What appear to be planets still in the process of formation have been observed around a brilliant but mysterious "disc star" in the constellation Cygnus (The Swan).
The discovery was made by astronomers at the University of Arizona and the National Aeronautics and Space Administration's Ames Research Center in California. It was the first identification of such a flat, disc-shaped star that looks remarkably like what scientists believe our sun and solar system looked like 4.6 billion years ago at the time of creation.
"I think this is a spectacular step forward in the theory of star formation," the University of Arizona's Dr. Rodger I. Thompson said at the American Astronomical Society's annual meeting in Atlanta. "It's the first star we've been able to identify in its early stages of formation."
The star at the center of the disc is about 10 times the size of our sun and is located 10,000 light years away, which means the light reaching us left the star 10,000 years ago. Astronomers believe the star's light we are seeing is only 1,000 years old, which makes the star quite young.
Bright concentric rings of luminous gas circle the star and extend out about 4 billion miles from the star's surface. It is along the edges of these rings that astronomers think planets are being formed, as the gas and dust not being drawn into the star cool outside the hottest part of the disc near the star.
Temperatures at the edge of the star are believed to be about 35,000 degrees Fahrenheit, about seven times hotter than our sun. This is one reason scientists believe the star to be no more than 1,000 years old. Stars are hottest when young.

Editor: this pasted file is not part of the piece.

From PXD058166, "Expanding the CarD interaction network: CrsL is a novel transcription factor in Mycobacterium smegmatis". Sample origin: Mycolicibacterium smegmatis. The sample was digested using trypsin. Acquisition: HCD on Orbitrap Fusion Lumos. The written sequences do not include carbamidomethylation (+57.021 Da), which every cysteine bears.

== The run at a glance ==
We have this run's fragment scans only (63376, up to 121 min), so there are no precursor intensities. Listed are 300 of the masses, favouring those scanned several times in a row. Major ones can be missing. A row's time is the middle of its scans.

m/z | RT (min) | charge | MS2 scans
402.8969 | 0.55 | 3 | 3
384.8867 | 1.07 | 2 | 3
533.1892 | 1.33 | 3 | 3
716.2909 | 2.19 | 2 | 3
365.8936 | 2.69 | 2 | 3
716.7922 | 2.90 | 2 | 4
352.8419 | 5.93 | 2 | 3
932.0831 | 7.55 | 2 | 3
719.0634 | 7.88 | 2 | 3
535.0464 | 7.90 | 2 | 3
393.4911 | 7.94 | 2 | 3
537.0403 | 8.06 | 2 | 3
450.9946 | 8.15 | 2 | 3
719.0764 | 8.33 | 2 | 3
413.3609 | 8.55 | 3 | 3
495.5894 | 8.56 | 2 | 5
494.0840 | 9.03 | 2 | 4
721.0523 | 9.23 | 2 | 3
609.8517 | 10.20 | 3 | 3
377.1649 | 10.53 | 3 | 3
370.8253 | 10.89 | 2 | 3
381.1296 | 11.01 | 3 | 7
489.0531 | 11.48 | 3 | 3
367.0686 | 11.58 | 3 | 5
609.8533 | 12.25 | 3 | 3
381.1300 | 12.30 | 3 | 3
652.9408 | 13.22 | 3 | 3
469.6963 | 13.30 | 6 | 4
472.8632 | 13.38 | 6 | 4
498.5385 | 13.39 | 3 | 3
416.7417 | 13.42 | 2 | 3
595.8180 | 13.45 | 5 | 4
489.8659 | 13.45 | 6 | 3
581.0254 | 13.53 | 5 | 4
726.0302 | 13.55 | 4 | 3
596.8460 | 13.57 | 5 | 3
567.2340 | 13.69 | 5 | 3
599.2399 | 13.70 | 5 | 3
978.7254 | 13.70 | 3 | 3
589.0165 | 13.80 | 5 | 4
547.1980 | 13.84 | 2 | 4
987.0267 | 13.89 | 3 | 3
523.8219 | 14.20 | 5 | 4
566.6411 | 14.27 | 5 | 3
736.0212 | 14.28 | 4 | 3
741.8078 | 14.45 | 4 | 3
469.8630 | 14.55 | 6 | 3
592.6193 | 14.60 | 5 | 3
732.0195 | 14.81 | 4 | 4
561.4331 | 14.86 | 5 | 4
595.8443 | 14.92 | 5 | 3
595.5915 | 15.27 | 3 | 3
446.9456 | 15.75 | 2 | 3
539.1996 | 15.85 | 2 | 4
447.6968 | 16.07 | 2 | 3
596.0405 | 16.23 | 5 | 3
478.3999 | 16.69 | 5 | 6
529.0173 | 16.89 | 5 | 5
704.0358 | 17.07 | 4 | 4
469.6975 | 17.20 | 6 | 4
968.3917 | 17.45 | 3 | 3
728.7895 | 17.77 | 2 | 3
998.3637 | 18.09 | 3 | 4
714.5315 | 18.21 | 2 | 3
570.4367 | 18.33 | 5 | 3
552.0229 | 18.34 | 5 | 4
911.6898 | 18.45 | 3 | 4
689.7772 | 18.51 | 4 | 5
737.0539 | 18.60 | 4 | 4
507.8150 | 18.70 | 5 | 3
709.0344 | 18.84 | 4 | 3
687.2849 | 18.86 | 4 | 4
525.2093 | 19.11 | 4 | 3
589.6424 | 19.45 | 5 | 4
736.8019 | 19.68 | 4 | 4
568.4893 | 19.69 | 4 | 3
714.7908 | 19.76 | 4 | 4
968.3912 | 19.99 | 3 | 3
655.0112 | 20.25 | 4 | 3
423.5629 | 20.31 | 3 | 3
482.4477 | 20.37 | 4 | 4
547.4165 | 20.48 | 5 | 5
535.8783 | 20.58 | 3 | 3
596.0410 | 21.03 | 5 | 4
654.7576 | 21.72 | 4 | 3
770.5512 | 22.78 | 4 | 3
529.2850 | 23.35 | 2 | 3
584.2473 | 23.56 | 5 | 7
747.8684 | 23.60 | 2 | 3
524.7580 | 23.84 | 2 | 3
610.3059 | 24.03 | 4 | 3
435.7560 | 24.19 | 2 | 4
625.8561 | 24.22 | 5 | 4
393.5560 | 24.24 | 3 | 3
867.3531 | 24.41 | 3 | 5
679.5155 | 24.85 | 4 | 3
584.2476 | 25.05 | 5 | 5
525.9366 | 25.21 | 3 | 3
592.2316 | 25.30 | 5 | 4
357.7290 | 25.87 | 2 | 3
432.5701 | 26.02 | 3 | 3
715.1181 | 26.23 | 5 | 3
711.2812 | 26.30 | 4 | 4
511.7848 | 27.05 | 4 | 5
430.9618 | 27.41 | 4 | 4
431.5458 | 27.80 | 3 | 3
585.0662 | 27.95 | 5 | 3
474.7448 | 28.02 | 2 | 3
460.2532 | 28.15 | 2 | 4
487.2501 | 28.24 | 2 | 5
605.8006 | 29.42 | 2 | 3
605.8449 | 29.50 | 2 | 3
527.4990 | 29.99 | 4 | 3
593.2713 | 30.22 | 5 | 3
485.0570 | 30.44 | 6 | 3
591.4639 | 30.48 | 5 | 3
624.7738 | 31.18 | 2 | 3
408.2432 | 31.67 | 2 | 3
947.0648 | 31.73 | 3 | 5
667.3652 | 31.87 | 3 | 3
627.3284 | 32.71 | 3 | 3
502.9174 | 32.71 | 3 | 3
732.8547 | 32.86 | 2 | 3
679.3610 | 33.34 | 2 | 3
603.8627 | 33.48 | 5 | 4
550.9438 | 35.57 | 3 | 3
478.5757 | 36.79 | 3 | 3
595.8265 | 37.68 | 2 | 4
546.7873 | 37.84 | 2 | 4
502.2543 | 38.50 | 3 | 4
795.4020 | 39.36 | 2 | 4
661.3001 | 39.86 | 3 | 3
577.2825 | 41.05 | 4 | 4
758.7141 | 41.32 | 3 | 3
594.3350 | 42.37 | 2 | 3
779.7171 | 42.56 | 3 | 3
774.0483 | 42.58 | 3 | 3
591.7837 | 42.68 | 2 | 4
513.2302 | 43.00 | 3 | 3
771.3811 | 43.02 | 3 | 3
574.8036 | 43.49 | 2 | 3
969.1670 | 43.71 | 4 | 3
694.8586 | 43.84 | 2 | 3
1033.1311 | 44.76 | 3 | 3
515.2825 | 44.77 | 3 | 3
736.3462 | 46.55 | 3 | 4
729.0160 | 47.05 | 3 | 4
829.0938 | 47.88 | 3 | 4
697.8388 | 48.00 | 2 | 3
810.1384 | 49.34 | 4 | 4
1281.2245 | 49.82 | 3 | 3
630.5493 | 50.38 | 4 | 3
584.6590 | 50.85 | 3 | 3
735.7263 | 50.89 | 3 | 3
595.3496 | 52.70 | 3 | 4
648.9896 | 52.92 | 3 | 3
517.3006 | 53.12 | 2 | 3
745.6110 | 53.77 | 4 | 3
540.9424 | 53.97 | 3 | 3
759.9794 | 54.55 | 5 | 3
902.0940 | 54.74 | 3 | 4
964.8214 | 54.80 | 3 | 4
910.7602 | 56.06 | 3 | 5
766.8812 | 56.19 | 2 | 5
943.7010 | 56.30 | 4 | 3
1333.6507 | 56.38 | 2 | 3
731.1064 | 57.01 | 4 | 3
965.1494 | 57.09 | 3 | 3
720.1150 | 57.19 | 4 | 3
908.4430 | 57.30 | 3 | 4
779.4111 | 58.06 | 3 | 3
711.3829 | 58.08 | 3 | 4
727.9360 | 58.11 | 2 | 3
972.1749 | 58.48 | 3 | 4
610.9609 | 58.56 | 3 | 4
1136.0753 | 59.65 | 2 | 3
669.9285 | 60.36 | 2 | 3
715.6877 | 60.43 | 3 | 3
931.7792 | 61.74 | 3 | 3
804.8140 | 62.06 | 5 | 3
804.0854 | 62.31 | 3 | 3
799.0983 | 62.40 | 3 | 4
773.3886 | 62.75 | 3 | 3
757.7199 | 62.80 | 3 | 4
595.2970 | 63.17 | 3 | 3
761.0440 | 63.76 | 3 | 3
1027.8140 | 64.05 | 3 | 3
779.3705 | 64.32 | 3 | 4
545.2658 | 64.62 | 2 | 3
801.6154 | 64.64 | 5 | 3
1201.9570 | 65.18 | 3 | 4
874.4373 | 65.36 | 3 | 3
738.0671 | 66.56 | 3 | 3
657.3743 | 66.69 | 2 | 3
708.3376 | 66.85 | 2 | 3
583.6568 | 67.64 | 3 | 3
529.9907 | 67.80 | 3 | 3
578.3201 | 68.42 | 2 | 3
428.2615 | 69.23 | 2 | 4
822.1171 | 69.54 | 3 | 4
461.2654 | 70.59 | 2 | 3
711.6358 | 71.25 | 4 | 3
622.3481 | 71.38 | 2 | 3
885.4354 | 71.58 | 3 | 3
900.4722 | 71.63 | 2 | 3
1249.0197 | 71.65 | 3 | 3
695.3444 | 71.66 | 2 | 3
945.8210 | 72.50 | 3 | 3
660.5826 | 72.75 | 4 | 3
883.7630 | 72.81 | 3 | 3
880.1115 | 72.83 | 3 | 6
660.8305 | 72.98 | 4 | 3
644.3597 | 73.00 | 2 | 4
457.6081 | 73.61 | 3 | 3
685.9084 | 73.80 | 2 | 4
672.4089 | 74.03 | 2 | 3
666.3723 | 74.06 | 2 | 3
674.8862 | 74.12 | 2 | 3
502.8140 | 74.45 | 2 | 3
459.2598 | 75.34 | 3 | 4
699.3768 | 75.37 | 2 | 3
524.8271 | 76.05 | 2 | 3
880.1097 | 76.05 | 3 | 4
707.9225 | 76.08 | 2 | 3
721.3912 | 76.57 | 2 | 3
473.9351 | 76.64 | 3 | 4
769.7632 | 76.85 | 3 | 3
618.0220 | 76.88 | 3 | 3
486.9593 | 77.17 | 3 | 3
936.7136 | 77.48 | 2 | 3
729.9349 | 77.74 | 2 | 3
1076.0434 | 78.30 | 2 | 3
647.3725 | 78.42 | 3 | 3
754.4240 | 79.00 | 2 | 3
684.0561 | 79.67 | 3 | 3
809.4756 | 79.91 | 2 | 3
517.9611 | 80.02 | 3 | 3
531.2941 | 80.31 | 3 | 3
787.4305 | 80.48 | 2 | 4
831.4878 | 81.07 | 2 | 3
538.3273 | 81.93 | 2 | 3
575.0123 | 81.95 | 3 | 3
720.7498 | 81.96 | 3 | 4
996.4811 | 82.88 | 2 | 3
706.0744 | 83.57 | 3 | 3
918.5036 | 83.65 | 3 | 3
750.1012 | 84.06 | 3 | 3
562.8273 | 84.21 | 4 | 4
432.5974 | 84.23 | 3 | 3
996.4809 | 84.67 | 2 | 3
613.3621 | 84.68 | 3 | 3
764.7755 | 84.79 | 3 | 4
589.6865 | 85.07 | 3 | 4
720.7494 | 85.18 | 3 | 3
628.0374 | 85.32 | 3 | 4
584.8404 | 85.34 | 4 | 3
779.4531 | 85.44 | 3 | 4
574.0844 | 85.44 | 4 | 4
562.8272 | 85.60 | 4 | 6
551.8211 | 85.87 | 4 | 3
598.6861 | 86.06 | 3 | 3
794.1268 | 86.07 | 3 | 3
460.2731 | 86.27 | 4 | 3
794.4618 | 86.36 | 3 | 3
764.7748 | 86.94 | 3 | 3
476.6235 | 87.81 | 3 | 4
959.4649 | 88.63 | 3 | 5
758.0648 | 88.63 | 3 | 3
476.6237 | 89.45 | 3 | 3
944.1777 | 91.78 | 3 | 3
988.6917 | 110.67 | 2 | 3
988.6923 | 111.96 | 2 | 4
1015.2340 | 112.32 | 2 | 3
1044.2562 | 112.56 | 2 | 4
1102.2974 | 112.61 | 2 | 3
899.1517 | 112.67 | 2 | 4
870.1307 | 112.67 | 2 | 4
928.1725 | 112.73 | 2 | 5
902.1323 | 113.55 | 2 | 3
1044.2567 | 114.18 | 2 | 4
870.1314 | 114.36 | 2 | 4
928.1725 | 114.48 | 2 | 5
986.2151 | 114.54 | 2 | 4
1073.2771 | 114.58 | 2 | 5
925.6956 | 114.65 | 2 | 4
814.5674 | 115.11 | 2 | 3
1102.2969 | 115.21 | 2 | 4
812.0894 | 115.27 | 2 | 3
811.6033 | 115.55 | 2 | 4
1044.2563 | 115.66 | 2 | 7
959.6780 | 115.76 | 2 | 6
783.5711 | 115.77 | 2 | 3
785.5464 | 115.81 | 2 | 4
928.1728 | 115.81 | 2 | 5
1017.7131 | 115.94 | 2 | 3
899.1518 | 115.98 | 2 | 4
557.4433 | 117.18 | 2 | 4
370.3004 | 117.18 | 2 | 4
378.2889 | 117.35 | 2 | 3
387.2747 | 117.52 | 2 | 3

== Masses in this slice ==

The star was first found 40 years ago by British astronomers, who were puzzled that it appeared to be too bright for a star its size. What the Arizona and Ames astronomers have done, using infrared telescopes, is to find and identify the bright gas discs circling the star.
The discs emit about 10 times as much light as the star but are losing about 1 to 2 per cent of their light each month. This is why scientists believe planets are being formed in the discs. The light of the discs is thought to be fading as the gas and dust condense, which is how planets would be formed in any solar system.
At the rate the disc are losing light, they will be gone in about 100 years. The star is at the center of the discs is expected to live for only 100 million years, at which time the nuclear fuel creating its light and heat will be exhausted.